Combining Behaviors and Keyframes in the Keyframe Editor
When you display a parameter that’s affected by a behavior in the Keyframe Editor, two
curves appear for that parameter. A noneditable curve in the background displays the
parameter as it is affected by the behavior. There are no keyframes over this first curve.
Superimposed over the curve displaying the behavior’s effect is the parameter’s editable
You can keyframe a parameter before or after applying a behavior to the object that
affects it. When you keyframe a parameter already affected by a behavior, the value of
the keyframed curve is combined with the value generated by the behavior at each frame,
which raises or lowers the resulting value displayed by the background curve. The
background curve doesn’t just display the behavior’s animated values, it displays the sum
of all values affecting that parameter.
Behavior effect curve
Raising or lowering a keyframe in the Keyframe Editor also raises or lowers the background
curve, because the keyframe is modifying the values generated by the behavior.
The value displayed in the Inspector for the affected parameter reflects the
combined result of keyframes and behaviors applied to that parameter. Editing a
parameter’s values in the Inspector only results in changes made to the underlying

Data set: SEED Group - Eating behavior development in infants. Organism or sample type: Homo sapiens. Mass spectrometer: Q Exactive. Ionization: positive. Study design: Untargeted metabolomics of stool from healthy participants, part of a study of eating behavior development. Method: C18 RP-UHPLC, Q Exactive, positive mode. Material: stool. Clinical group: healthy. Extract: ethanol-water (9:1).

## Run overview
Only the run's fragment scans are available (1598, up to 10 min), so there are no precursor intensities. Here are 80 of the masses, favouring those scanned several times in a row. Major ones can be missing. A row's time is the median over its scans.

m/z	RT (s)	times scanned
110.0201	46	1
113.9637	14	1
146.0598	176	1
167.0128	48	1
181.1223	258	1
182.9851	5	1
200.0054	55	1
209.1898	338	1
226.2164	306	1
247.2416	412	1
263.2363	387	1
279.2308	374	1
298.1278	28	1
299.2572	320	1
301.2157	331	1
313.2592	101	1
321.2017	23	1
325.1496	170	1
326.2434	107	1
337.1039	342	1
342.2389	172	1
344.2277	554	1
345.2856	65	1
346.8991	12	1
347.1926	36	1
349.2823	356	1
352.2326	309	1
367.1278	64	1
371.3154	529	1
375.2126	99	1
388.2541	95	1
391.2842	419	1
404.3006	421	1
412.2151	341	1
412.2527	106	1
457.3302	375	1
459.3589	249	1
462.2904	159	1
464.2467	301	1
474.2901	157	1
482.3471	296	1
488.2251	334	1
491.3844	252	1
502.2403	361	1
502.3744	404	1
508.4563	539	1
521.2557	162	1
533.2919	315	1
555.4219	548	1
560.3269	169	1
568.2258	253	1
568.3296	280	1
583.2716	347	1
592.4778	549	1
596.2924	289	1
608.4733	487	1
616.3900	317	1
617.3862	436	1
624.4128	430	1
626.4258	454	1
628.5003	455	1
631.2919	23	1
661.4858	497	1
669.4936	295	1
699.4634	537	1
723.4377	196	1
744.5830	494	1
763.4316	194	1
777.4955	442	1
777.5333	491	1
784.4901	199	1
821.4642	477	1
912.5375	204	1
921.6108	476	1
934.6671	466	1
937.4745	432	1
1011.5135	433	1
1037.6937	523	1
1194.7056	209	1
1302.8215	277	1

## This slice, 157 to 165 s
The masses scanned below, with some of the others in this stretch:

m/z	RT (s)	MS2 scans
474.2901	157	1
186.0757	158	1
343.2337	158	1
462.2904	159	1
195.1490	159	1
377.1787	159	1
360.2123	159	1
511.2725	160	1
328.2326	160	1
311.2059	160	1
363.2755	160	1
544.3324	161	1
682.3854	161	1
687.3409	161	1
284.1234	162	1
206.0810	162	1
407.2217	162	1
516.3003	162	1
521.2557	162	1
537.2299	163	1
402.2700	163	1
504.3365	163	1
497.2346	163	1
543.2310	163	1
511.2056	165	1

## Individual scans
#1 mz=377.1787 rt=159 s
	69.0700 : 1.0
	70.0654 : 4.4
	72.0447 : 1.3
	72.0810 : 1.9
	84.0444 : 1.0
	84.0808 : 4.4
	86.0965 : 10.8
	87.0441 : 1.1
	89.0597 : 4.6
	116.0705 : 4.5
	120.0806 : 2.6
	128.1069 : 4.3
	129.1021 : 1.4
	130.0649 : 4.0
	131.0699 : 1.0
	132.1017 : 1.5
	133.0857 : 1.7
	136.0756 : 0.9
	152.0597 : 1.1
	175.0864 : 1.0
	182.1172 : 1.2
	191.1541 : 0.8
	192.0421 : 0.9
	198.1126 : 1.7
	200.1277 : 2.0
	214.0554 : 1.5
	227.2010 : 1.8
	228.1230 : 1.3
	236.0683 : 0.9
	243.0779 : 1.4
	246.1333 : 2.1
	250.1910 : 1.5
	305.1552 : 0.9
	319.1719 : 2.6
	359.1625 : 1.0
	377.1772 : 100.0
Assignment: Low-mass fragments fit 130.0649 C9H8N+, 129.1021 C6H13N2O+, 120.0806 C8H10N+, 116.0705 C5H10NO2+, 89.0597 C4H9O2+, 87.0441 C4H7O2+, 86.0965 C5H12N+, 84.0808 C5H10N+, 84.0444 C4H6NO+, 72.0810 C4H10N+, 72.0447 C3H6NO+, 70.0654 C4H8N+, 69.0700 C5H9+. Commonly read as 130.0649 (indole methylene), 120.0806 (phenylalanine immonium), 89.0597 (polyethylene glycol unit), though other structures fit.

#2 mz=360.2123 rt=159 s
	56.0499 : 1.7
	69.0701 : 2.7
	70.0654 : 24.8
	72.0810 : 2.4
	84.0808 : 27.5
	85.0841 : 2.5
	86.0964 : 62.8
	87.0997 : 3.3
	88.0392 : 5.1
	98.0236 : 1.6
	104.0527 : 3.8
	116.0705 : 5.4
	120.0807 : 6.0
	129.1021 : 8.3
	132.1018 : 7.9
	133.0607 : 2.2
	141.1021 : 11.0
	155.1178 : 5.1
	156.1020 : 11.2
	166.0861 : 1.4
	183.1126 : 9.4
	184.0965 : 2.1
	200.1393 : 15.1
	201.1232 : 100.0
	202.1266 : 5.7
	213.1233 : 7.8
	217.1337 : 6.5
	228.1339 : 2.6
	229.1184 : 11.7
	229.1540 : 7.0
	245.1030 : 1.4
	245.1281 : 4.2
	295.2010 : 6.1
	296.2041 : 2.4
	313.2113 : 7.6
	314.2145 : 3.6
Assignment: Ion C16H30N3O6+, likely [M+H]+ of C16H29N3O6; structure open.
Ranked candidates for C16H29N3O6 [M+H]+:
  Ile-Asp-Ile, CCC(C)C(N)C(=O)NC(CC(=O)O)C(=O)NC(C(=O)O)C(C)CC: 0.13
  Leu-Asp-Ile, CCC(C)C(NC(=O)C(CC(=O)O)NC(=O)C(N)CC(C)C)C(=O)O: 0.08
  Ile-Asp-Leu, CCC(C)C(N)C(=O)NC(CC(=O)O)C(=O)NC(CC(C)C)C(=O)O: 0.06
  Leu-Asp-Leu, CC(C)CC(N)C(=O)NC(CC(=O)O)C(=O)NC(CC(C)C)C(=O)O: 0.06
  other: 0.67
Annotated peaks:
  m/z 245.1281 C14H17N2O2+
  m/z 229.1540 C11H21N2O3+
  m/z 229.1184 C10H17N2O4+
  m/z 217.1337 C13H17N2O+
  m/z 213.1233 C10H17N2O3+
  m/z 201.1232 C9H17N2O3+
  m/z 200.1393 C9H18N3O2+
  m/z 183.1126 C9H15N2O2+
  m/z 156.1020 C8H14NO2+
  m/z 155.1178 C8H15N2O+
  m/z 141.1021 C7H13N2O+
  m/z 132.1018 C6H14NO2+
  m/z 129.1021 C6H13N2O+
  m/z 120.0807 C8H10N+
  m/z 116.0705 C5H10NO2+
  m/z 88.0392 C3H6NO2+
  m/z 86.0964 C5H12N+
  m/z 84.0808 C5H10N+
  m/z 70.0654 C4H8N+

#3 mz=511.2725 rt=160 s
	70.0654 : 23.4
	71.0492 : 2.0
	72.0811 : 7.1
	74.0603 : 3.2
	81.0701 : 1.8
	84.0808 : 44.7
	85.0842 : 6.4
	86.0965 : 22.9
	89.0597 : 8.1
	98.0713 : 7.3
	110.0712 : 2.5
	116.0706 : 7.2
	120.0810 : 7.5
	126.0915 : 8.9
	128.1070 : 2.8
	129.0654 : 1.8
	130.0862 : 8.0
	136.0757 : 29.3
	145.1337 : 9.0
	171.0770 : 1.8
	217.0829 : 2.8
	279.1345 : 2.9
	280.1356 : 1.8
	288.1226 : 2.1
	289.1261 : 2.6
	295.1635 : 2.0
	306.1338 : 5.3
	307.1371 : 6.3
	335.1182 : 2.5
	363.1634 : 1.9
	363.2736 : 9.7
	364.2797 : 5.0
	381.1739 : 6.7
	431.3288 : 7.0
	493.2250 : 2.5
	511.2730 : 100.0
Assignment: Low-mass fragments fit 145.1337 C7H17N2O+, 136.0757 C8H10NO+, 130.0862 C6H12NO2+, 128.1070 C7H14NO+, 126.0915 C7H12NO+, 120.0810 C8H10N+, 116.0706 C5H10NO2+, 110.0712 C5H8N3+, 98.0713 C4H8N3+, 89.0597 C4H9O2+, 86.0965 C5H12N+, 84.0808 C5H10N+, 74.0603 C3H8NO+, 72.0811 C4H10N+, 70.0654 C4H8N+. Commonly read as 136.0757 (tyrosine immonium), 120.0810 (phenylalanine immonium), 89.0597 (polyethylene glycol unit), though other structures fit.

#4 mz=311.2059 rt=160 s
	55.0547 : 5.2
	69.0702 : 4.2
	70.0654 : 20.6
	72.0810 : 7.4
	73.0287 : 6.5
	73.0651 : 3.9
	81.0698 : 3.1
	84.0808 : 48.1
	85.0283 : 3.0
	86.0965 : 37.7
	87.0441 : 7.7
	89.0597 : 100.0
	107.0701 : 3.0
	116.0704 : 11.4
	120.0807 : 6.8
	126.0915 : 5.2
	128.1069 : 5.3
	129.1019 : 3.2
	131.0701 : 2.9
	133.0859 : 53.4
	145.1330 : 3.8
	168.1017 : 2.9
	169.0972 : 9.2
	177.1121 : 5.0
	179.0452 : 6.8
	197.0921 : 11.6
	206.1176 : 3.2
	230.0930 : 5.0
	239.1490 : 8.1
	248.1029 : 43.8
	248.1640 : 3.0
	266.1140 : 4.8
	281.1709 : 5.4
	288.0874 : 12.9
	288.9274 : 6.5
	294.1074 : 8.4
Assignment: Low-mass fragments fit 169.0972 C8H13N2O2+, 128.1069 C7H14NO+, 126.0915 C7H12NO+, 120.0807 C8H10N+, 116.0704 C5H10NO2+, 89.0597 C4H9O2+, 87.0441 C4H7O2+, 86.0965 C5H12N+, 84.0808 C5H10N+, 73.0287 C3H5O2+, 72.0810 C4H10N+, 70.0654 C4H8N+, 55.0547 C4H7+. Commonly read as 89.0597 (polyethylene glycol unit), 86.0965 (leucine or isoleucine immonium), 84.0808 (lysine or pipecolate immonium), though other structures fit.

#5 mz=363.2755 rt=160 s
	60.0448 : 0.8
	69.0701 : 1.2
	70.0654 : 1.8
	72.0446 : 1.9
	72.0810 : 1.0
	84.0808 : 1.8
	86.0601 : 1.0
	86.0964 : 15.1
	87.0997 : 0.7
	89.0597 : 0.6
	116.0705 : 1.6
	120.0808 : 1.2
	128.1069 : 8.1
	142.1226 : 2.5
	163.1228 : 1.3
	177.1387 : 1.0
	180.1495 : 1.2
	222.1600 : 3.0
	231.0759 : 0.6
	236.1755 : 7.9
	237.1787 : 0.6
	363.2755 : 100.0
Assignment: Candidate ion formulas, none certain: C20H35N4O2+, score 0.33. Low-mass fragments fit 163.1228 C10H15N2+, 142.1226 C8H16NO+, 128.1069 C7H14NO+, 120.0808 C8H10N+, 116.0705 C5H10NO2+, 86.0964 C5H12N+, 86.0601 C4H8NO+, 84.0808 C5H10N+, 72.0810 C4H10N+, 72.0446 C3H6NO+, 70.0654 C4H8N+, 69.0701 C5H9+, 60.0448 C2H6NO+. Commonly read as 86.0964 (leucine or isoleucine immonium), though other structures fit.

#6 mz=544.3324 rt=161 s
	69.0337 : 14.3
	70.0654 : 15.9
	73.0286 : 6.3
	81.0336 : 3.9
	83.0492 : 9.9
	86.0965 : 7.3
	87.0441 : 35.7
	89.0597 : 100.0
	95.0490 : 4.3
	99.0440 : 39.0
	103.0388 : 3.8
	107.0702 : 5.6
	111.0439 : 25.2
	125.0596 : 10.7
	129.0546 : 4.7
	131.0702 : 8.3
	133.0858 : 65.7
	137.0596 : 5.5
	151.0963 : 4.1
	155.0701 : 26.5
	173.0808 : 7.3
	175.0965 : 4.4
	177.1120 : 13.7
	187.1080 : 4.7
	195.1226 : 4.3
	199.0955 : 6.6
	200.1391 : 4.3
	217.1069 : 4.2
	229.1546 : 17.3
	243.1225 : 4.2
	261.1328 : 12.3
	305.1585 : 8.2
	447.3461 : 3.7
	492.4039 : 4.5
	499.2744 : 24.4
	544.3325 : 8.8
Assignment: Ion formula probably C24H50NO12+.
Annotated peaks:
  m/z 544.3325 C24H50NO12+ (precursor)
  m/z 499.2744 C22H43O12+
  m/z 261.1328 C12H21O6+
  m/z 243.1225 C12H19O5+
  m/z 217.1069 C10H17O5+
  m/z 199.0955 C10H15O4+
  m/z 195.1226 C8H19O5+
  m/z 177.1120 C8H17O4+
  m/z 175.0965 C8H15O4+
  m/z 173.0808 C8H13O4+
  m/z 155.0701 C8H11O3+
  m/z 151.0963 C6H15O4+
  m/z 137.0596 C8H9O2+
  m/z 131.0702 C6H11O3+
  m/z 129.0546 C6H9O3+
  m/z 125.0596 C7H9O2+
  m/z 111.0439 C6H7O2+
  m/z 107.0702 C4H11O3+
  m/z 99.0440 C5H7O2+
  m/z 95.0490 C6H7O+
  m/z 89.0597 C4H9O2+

parameter value, whether keyframed or not. This parameter value is then combined with
the behavior’s effect, yielding a final value that might differ from the value you entered.
For more information on how to use keyframes in the Keyframe Editor, see
When you combine keyframes with multiple behaviors, the results can appear
to be unpredictable, depending on the combination of behaviors applied.
You can convert the behaviors that are applied to all parameters of an object into
keyframes. Converting behaviors that have been combined with keyframes turns the sum
of all behaviors and keyframes affecting that parameter into a thinned series of keyframes
(a curve with fewer keyframes). This results in a final animation curve that closely replicates
the shape of the background curve that appeared in the Keyframe Editor. These keyframes
can then be edited in the Keyframe Editor.
The following screenshot shows the result of converting the behavior and keyframes in
the previous example to a single keyframed channel that recreates the same motion, but
in an editable fashion.
For more information on converting behaviors into keyframes, see